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Assume 100 years from now we have established sustainable bases on Mars, to the point where a colony ship making the trip to Mars is not "breaking news" anymore. There are a few reasons to begin to colonize locations such as Ceres (ignore the reasons not to), but what other locations in the asteroid belt are worth our time and energy?

Also, would there be any resources in the asteroid belt worth guarding and restricting others from?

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What is valuable in the belt?

The big reason to go to the asteroid belt is to get valuable materials. I believe that the most valuable materials to be found are volitile compounds such as water, nitrogen-rich ammonia, carbon dioxide, or methane. These things are not strictly abundant on Mars, and you may want more of them. Especially if you are making a biosphere via terraforming, you will likely want a lot of ammonia to process into nitrogen for an atmosphere, carbon dioxide to process into oxygen, and water.

The amount of metals or other minerals that industry would demand would be insignificant compared to the amount of materials needed for terraforming. While some metals are very valuable, if you did mine a lot of those metals, prices would drop and might make them less profitable. Demand for rare metals just isn't that high right now compared to the amount available on Earth, the Moon, or Mars. Regarding volitiles, if space based colonies around Earth or elsewhere in the inner solar system are a thing, they may have demand for ammonia (for fertilizer), water, and carbon dioxide as an oxygen pre-cursor. This could produce high demand, even if there is not the very large demand from terraforming Mars.

How many people would have to live there?

Given that you want those materials, it would be best to mine them and process them into frozen balls, then shoot them towards a Mars orbit where they would be captured and processed as desired. The closest place to Mars to get such materials would be the asteroid belt. Farther away locations, like the moon systems of the gas giants, might have better sources of materials (i.e. more concentrated, especially for methane), but transport costs will be higher due to distance and the gravity wells of those planets.

Thus, you will want industrial facilities in the asteroid belt to process materials for shipment to Mars. Here is where automation matters. Some would argue that these facilities could be completely autonomous. I think that is pretty optimistic. I believe that there will have to be stations of maintenance personnel to manage these industrial stations where asteroids are broken up, separated to release valuable elements, re-packaged, and then transported off. There is a lot going on with these processes, and equipment breaks. You don't want to have to launch from Mars (potentially years away) to fix problems in the belt.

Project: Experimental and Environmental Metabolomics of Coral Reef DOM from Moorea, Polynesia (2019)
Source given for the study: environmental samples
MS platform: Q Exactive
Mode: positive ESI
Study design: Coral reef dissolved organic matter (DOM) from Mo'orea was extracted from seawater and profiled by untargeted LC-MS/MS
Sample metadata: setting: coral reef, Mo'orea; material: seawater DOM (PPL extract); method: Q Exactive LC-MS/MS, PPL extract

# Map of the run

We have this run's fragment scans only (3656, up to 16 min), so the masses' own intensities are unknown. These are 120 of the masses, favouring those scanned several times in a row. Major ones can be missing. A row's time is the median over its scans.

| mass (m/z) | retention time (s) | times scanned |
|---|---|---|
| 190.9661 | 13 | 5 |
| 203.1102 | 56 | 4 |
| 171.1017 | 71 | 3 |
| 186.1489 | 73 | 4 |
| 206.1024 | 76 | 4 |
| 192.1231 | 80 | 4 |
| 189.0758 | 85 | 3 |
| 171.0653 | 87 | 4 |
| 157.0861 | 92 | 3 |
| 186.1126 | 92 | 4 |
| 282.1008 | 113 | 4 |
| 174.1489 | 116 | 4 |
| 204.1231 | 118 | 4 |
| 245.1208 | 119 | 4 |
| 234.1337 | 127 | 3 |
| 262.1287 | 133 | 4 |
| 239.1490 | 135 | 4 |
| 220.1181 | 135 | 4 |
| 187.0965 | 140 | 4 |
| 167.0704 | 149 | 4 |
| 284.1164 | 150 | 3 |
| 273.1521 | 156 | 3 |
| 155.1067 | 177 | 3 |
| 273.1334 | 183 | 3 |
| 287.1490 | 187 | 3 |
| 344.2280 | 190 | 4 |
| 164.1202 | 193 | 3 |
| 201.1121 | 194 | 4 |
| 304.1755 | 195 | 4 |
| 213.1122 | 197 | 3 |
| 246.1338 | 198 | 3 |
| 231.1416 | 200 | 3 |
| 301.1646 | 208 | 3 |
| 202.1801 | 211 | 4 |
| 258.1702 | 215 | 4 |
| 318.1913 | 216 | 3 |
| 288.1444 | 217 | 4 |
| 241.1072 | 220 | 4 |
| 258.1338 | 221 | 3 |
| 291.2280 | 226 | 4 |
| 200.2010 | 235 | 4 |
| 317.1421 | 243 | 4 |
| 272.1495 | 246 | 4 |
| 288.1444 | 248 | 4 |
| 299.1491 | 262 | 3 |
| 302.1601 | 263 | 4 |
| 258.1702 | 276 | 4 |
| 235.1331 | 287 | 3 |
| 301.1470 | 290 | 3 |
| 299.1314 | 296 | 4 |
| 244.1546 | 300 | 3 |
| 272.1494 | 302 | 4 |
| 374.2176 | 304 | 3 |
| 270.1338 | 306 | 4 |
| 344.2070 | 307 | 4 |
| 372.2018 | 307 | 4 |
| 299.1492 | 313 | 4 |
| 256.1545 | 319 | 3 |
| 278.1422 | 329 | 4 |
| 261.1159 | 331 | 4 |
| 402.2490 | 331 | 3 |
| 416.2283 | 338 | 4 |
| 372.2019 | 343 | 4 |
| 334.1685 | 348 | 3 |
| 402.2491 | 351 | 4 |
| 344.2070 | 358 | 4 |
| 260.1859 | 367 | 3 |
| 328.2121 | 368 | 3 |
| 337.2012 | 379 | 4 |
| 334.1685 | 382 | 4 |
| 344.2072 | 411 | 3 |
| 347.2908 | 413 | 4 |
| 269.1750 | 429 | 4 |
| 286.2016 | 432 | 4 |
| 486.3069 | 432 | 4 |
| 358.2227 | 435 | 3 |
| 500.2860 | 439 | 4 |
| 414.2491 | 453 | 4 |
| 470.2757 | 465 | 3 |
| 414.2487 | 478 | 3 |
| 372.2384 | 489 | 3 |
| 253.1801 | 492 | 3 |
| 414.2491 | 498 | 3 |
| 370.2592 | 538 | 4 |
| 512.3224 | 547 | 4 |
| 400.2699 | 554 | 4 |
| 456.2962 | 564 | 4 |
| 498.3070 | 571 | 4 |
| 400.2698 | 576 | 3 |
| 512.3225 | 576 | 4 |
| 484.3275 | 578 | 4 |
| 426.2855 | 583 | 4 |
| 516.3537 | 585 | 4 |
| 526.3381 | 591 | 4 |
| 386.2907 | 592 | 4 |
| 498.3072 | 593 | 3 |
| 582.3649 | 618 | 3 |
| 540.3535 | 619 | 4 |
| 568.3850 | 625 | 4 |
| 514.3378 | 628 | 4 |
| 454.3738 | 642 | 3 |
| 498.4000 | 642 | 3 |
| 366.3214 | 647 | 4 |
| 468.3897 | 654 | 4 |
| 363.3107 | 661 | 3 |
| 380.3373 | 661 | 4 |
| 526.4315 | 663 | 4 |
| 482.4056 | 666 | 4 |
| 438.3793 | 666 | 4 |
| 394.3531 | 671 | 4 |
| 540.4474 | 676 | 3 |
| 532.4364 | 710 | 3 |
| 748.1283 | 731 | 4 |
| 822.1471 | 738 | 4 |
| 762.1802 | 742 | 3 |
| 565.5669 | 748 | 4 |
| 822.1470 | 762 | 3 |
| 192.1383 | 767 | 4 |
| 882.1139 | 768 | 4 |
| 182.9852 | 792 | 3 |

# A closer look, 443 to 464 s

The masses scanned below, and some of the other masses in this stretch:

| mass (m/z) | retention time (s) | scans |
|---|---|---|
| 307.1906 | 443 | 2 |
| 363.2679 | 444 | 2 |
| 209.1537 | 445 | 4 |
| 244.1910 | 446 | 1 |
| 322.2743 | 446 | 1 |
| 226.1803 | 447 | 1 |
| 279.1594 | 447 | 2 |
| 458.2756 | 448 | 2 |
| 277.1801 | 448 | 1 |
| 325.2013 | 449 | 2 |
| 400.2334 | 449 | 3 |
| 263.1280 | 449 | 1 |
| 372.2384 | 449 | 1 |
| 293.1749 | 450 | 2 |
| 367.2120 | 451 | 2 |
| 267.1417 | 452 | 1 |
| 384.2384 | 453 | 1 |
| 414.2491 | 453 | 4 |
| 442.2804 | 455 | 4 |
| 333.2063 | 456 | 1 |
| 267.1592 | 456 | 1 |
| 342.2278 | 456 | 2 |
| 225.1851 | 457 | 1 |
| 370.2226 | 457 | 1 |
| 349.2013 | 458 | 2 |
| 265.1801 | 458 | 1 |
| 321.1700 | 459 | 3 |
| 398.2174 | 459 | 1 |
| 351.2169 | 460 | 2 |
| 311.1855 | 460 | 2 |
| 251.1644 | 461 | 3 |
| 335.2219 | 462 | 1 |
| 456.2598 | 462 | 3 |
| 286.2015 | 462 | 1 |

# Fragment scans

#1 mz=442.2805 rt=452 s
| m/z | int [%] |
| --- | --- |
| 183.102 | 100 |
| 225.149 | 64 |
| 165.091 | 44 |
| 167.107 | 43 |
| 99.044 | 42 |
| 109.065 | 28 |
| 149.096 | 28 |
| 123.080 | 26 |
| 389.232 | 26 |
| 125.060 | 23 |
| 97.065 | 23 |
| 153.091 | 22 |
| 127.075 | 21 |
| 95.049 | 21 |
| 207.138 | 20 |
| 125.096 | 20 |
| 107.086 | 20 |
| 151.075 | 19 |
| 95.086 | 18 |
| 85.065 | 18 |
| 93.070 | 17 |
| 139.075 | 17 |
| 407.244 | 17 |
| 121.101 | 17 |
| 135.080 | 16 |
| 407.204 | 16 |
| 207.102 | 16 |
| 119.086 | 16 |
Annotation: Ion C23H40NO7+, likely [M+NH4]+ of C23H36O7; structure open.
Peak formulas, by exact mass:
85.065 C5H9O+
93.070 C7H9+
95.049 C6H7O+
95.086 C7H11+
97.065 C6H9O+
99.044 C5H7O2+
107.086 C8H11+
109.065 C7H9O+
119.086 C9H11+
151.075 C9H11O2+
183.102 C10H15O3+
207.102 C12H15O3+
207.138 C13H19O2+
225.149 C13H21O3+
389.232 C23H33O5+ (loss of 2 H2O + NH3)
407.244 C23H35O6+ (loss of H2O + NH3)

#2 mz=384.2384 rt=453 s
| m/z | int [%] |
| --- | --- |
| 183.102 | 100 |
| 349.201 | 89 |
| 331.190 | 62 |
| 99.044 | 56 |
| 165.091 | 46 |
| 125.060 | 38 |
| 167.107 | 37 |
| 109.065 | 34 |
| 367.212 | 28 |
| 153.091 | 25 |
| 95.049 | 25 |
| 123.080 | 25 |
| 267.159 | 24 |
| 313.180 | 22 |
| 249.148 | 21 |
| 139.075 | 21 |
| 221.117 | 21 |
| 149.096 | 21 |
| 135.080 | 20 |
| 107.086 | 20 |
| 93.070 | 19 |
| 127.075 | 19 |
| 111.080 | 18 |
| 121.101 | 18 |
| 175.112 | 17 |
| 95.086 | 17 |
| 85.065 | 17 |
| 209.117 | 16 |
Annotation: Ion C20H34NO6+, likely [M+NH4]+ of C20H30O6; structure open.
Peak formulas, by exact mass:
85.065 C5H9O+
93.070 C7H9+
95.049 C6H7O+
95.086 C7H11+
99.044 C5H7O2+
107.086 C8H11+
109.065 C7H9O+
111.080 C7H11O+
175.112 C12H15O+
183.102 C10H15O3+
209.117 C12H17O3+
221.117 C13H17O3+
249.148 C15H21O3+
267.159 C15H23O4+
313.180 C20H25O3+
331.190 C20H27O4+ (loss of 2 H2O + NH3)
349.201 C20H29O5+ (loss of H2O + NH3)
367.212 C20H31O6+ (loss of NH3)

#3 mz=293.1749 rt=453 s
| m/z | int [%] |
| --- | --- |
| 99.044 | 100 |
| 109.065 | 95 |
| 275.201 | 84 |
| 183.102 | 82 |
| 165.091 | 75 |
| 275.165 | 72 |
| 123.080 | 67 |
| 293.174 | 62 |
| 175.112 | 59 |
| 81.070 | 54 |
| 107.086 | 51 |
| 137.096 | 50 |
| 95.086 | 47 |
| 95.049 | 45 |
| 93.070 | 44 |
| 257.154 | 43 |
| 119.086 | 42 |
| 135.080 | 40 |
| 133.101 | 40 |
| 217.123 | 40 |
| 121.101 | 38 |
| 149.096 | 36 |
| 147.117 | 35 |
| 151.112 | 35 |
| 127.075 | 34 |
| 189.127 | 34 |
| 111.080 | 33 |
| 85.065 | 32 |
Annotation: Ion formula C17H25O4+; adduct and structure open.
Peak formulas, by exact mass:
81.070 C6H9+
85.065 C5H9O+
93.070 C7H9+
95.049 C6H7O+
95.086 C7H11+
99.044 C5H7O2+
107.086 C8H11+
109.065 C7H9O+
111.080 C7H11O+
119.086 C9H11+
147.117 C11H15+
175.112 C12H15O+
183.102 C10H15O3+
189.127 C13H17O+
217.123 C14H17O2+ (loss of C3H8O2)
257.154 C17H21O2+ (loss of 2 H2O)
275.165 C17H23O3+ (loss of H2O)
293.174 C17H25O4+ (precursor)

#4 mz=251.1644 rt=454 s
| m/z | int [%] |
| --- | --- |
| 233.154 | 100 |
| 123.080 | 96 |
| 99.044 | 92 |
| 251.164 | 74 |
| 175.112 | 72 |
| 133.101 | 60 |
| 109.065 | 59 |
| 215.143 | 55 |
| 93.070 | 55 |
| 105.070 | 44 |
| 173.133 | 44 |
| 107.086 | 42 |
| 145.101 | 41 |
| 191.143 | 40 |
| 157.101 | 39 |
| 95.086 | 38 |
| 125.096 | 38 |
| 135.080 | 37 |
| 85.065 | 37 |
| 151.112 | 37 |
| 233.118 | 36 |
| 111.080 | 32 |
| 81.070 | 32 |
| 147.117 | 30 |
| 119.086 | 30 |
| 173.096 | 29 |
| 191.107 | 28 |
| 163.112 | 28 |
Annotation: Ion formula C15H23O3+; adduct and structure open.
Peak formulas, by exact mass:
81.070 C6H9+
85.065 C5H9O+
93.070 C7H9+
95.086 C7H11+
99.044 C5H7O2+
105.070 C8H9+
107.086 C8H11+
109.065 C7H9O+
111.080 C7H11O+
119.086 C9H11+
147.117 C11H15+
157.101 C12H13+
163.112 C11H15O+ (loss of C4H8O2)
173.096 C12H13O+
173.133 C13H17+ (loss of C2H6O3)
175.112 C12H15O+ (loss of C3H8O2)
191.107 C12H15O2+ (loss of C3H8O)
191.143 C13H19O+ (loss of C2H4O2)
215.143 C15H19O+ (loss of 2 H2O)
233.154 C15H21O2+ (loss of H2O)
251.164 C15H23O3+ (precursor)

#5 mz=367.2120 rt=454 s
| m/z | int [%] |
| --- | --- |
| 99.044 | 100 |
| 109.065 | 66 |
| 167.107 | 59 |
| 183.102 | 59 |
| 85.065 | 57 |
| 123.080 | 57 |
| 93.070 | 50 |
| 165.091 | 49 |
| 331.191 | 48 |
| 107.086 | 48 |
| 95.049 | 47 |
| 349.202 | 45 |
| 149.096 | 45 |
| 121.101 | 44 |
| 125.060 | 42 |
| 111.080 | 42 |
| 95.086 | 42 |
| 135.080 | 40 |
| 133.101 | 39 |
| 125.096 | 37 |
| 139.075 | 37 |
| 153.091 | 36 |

Furthermore, I don't think that completely autonomous vehicles doing the mining/crushing/packing is realistic either. I think they will be partially automated with human 'operators' controlling them; the way drones are operated today, or like the construction equipment is pictured in Avatar. If that is the case, you certainly won't be able to control the vehicles remotely from Mars. The lag time for signals would be several minutes. In that case, you will need even more personnel living in the asteroid belt as remote asteroid crusher drone operators.

Once you have a working population of thousands, it becomes efficient to have some 'cities' or stations that serve as commerce and entertainment hubs for the workers in the belt. Again, the distances involved in taking leave back on Mars, much less Earth, are prohibitive.

There is no reason to concentrate these people on Ceres. Ceres' surface gravity is 3% of Earth's, not enough to provide any medical benefits for humans living there. Humans would be much better off living in larg space habitats that can rotate to create their own gravity. Some planets or large moons might not have enough gravity to support humans, but would still be valuable for agriculture. Mars is most likely to fit this criteria. Ceres' low gravity would probably preclude even genetically engineered plants from operating properly (regarding internal water transport, specfically) even if kept in pressurized greenhouses. Ceres' low insolation doesn't help. Even farming for these residents of the belt is best done in space stations.

Living in the belt just to live there probably isn't great

There isn't a lot of motivation to live in the belt if you are not either working there, or operating a business or service for those working there. There is a lot better real estate in the solar system for things like space-based farms and solar energy. If you were going to have space colonies, then you would want them much closer to the Sun, perhaps even closer than Earth, to take advantage of food production and cheap energy.

Thus, your overall population would be low, just enough to support the industry. This would be much like mill towns of the Industrial revolution, like Lowell, MA or Blackburn in the UK.

Conclusion

The materials most likely to be in high demand are volitiles like water, carbon dioxide, ammonia, and methane. If this demand is high enough, the asteroid belt is one of the best places to meet this demand for the inner solar system. Unless you believe that the industry for refining and shipping these materials will be fully automated, you could expect the asteroid belt to be littered with 'mill towns,' clusters of space stations and space farms that support the operators and maintenance techs of the asteroid belt industry.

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Given that the belt has materials both in abundance and in easy to access form (both in terms of deltaV to get to and from asteroids, and in terms of the asteroids themselves being mostly small bodies with limited gravity), the real answer is people will preferentially go to the belt.